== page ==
News Election 2016 Our election campaign cheat sheet

Our election campaign cheat sheet

On election eve, the Prime Minister spruiked his innovation agenda and hammered home the coalition's message of stability and economic leadership.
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Although 2.5 million Australians voted early so they could get on with the school holidays (which are now taking place in most states and territories), today 13 million other voters get their chance to have a say.

So for the many people who weren’t paying close attention, here’s what you need to know to bring yourself up to speed with the campaign.

• The New Daily’s guide to the election
• This is what the major parties are promising
• Seats to watch: sandbagging, pork barrelling and bluff

The Coalition

What they’ve done well

After calling the election, the Coalition did its best to bore the pants off voters in the hope Australians would switch off and just get on with their lives. Which is just what many people did.

Now there’s only enough time left to make a quick decision, Mr Turnbull hopes you will give his team the benefit of the doubt.

After all, they’re the ones with the “plan for jobs and growth”, who’ve stopped the boats, and then got rid of the guys who brought down the horrid 2014 budget.

What would be considered a win

Clearly, securing the 76 seats needed for an outright majority in the House of Representatives would be a win for the Coalition. But given they go into the election with 88 seats after the redistribution of electoral boundaries, Coalition MPs may blame Malcolm Turnbull for anything less than that original number.

Any such resentment would likely be inflamed when the re-elected Turnbull faces off with his conservative colleagues on respecting the outcome of the same sex marriage plebiscite.

What will they actually get?

Despite the published opinion polls claiming the election outcome will be close, this does not reflect what is actually happening in the individual marginal seats where parties are engaged in hand-to-hand battle for undecided voters.

Telegrams from the front suggest the Coalition will be comfortably returned with around 80 seats.


Labor Party leader Bill Shorten campaigning on the eve of the election.
Labor Party leader Bill Shorten on the eve of the election. Photo: AAP

Labor ran a more professional campaign than the Coalition, spearheaded by a vastly improved Bill Shorten.

If Labor was to turn the election result into an unexpected win, it would also be fair to say that Labor’s big target strategy was a risk worth taking.

Conversely, the extent of their loss will likely predict whether an opposition ever takes that chance again.

What would be considered a win?

To win government in its own right Labor needs to gain 19 seats while holding the 57 seats that it notionally has after redistribution.

It could also technically form government with less than 76 seats if enough of the crossbenchers were prepared to guarantee support in no confidence motions and to pass the budget bills.

However, it’s likely only five or six crossbenchers will be elected in the lower house, meaning Labor would have to secure a total of at least 70 seats, on the assumption that all crossbenchers would support it. That’s unlikely.

What will they actually get?

Labor is backgrounding journalists that it expects to increase its overall tally of seats by about ten. This could be the brutal truth or an exercise in expectations management.

The higher the number is over ten, the more comfortable Bill Shorten should feel about staying in the leader’s role.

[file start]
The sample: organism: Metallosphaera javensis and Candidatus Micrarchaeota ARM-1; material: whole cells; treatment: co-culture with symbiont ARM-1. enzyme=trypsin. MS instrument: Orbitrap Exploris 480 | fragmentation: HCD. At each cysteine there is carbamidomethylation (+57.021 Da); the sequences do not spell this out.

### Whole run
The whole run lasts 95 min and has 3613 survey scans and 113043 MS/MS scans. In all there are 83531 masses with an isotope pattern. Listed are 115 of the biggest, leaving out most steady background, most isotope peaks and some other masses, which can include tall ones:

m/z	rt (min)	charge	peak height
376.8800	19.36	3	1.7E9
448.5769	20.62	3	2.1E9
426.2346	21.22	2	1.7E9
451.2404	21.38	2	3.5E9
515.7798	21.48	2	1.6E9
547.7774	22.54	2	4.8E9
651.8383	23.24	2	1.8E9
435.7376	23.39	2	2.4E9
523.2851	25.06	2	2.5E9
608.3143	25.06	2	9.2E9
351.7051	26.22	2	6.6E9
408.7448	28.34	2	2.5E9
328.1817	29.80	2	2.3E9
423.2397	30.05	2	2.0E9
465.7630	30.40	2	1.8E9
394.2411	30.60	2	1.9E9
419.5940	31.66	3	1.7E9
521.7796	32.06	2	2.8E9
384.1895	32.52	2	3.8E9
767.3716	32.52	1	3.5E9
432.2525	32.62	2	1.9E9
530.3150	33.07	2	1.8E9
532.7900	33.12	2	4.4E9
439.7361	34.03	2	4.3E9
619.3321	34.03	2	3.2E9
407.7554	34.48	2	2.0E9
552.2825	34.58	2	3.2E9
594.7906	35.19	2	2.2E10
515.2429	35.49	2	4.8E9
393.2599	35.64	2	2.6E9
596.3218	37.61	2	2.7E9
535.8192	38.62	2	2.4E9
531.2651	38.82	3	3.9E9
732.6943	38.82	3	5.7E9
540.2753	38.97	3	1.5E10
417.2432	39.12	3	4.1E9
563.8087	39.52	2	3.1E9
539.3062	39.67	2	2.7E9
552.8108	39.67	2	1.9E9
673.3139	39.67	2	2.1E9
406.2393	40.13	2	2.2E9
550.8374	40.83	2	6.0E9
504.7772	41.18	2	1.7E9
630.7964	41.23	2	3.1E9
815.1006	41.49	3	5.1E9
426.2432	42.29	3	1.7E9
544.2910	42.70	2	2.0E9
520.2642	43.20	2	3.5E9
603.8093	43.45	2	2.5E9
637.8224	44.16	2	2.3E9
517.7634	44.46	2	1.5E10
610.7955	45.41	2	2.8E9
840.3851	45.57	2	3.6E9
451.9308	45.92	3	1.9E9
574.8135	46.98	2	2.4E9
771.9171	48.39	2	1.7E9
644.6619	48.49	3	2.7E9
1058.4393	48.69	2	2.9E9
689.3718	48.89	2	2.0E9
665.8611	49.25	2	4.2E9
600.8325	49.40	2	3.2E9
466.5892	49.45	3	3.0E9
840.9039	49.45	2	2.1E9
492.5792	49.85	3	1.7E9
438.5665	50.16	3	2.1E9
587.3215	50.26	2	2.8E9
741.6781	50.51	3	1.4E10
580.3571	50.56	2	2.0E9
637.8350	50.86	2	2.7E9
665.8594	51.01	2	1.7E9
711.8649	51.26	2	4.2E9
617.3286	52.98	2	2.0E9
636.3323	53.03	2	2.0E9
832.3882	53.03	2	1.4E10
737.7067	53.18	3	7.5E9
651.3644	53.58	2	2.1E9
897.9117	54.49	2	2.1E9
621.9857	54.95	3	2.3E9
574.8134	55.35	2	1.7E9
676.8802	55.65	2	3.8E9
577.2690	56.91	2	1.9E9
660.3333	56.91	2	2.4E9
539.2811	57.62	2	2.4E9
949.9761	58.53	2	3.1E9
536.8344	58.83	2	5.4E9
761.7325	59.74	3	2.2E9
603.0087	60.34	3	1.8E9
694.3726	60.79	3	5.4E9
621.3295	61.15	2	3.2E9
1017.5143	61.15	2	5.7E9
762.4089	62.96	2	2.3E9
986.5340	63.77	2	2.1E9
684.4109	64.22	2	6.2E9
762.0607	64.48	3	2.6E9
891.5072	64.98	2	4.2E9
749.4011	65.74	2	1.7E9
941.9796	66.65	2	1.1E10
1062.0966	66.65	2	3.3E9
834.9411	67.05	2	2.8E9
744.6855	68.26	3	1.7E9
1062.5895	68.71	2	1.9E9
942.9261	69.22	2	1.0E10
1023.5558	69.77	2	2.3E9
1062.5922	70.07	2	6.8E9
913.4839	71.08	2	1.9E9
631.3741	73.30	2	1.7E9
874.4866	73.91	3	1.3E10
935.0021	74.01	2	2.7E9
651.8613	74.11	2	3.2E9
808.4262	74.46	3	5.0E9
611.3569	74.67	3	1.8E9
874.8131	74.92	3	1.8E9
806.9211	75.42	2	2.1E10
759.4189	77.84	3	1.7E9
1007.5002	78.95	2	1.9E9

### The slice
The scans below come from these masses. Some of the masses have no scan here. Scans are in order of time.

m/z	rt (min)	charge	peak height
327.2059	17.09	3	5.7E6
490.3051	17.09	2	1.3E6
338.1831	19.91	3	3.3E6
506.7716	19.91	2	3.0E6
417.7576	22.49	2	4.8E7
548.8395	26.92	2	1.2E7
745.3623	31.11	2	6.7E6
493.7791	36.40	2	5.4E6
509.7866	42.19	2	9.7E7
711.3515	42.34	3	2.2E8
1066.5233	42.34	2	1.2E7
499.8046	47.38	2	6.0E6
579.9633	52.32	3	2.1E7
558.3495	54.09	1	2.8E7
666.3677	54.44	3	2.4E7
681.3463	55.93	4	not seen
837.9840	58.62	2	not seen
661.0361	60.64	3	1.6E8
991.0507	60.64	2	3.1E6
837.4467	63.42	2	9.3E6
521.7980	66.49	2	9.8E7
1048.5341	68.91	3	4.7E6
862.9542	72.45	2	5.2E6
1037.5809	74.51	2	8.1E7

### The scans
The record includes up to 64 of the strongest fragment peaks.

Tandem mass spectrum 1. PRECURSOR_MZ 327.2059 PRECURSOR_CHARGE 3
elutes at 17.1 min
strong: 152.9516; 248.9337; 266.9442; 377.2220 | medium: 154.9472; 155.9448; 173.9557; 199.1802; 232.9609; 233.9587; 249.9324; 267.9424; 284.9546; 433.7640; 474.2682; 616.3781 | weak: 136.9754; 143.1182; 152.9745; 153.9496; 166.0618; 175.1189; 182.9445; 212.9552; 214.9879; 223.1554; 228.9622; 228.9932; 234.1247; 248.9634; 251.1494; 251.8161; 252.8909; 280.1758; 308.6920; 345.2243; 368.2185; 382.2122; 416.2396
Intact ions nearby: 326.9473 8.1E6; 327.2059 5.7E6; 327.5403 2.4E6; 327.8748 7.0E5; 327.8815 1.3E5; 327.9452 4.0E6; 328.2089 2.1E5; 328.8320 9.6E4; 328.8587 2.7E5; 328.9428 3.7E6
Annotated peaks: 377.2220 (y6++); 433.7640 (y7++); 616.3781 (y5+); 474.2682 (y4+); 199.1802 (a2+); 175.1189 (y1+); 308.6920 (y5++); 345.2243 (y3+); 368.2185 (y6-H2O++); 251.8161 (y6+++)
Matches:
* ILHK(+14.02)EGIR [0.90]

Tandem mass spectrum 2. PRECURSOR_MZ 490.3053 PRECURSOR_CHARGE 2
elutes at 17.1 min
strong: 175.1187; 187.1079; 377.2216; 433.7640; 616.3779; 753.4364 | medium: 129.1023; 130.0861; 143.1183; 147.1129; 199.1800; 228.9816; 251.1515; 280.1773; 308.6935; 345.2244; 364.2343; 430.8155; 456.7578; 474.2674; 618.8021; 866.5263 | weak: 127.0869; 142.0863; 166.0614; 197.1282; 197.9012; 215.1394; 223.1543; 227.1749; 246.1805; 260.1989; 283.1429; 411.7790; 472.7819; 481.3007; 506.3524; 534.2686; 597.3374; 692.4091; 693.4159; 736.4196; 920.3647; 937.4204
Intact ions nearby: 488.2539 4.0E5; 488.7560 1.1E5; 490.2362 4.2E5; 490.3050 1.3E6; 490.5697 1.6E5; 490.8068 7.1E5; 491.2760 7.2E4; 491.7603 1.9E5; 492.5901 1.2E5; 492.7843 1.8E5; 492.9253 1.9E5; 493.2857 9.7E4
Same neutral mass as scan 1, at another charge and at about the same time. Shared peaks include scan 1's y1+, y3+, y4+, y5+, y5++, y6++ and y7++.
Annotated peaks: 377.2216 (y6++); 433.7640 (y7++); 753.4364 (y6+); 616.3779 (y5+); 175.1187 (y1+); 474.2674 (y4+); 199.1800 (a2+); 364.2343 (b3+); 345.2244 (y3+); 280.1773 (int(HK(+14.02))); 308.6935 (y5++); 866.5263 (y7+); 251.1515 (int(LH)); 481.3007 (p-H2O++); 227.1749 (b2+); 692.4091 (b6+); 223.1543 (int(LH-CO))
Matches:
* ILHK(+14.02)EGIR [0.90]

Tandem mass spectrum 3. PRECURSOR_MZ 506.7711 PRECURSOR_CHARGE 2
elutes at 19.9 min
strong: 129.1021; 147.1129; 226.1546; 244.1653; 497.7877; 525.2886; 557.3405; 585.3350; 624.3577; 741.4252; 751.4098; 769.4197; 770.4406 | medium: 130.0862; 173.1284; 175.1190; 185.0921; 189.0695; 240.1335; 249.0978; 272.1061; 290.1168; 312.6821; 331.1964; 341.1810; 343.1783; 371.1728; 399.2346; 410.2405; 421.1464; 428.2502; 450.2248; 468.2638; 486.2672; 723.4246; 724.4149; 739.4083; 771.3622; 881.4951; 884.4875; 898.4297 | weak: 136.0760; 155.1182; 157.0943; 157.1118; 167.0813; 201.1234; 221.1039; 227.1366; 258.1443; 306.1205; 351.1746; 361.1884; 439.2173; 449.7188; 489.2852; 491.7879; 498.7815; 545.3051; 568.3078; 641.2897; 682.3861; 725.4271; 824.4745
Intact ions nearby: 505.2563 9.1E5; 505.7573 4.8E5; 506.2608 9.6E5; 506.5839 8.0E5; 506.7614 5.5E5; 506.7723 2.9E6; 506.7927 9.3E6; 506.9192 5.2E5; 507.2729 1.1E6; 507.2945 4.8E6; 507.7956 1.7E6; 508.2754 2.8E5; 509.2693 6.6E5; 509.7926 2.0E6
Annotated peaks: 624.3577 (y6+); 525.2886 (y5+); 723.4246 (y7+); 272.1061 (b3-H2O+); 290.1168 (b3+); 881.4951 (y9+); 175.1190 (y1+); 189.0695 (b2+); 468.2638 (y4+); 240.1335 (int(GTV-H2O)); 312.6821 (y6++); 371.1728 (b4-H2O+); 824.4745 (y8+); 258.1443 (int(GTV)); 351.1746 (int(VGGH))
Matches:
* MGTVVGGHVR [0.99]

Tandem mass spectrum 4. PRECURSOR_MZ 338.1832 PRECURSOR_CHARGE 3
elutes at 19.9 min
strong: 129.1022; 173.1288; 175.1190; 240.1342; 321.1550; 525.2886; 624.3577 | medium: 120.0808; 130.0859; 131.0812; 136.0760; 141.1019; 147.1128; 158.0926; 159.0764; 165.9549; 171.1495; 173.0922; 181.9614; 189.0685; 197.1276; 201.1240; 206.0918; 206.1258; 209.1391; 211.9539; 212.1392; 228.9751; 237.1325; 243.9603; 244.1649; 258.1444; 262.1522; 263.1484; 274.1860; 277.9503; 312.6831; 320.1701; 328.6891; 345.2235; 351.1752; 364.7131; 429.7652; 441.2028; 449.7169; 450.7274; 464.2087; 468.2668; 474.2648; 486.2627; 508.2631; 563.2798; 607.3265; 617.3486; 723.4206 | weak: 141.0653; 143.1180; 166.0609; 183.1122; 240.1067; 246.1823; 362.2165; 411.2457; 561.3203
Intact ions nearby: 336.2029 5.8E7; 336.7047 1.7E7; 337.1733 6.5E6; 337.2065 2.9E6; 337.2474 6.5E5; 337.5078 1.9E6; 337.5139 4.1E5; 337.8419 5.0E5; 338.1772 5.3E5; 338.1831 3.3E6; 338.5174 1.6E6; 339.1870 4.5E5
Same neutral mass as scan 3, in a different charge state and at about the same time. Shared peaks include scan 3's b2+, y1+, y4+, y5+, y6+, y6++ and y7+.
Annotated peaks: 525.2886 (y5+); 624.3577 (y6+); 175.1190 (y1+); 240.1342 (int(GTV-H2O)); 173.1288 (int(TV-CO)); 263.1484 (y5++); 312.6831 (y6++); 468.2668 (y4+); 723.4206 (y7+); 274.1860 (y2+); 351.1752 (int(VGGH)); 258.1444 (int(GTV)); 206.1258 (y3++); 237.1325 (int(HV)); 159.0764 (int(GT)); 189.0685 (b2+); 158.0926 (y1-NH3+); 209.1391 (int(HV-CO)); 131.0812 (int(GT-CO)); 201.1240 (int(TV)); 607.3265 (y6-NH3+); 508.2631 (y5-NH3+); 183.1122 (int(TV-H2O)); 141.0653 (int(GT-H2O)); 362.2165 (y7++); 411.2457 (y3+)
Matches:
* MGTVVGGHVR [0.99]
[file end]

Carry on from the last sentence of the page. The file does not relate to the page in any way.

The crossbench

What they’ve done well

There are 57 parties registered for this election, which is three more than in 2013.

If you can name one of the non-major parties, as well as their leader, then it’s likely they ran a reasonably good campaign, given how hard it is to compete with the established parties for the media’s attention.

The Greens save most of their modest advertising budget for billboards located near key target seats and a blitz of online advertising in the final days of the campaign.

Other potential candidates for the crossbench have used social media to good effect, using videos to talk directly to their potential voters.

The leaders: Malcolm Turnbull, Bill Shorten and Richard Di Natale.

What would be considered a win?

For a minor party or independent candidate, a win is a win is a win. The best most can hope for is to get elected, and even if they do it’s unlikely they’ll have a decisive vote in the new parliament.

A couple of exceptions are the Nick Xenophon Team, which is confident of knocking off the Liberals’ former minister Jamie Briggs in the House of Representatives, as well as picking up at least three of South Australia’s 12 Senate positions.

What will they actually get?

The new Senate voting rules make it very hard to predict how many of the smaller party and independent candidates will be elected this time around. We do know that more than 20 per cent of voters say they will be choosing the Greens, smaller parties or independents when they lodge their vote on Saturday.

The Greens may lose a seat in the Senate to the Nick Xenophon Team, but may pick up a couple of seats in the House of Representatives, namely Kelly O’Dwyer’s Liberal seat of Higgins and David Feeney’s Labor seat of Batman.

Former Palmer United Senator Jacqui Lambie could bring a colleague from her new party into the Senate for Tasmania.

There’s a good chance Derryn Hinch could be elected to the Senate instead of the Motoring Enthusiasts’ Ricky Muir to represent Victoria. And in Queensland, Pauline Hanson could get the nod over Glenn Lazarus.

The resulting Senate could contain more popularists and single-issue advocates than the one Malcolm Turnbull felt the need to flush out. He may well end up thinking he should have been more careful in what he wished for.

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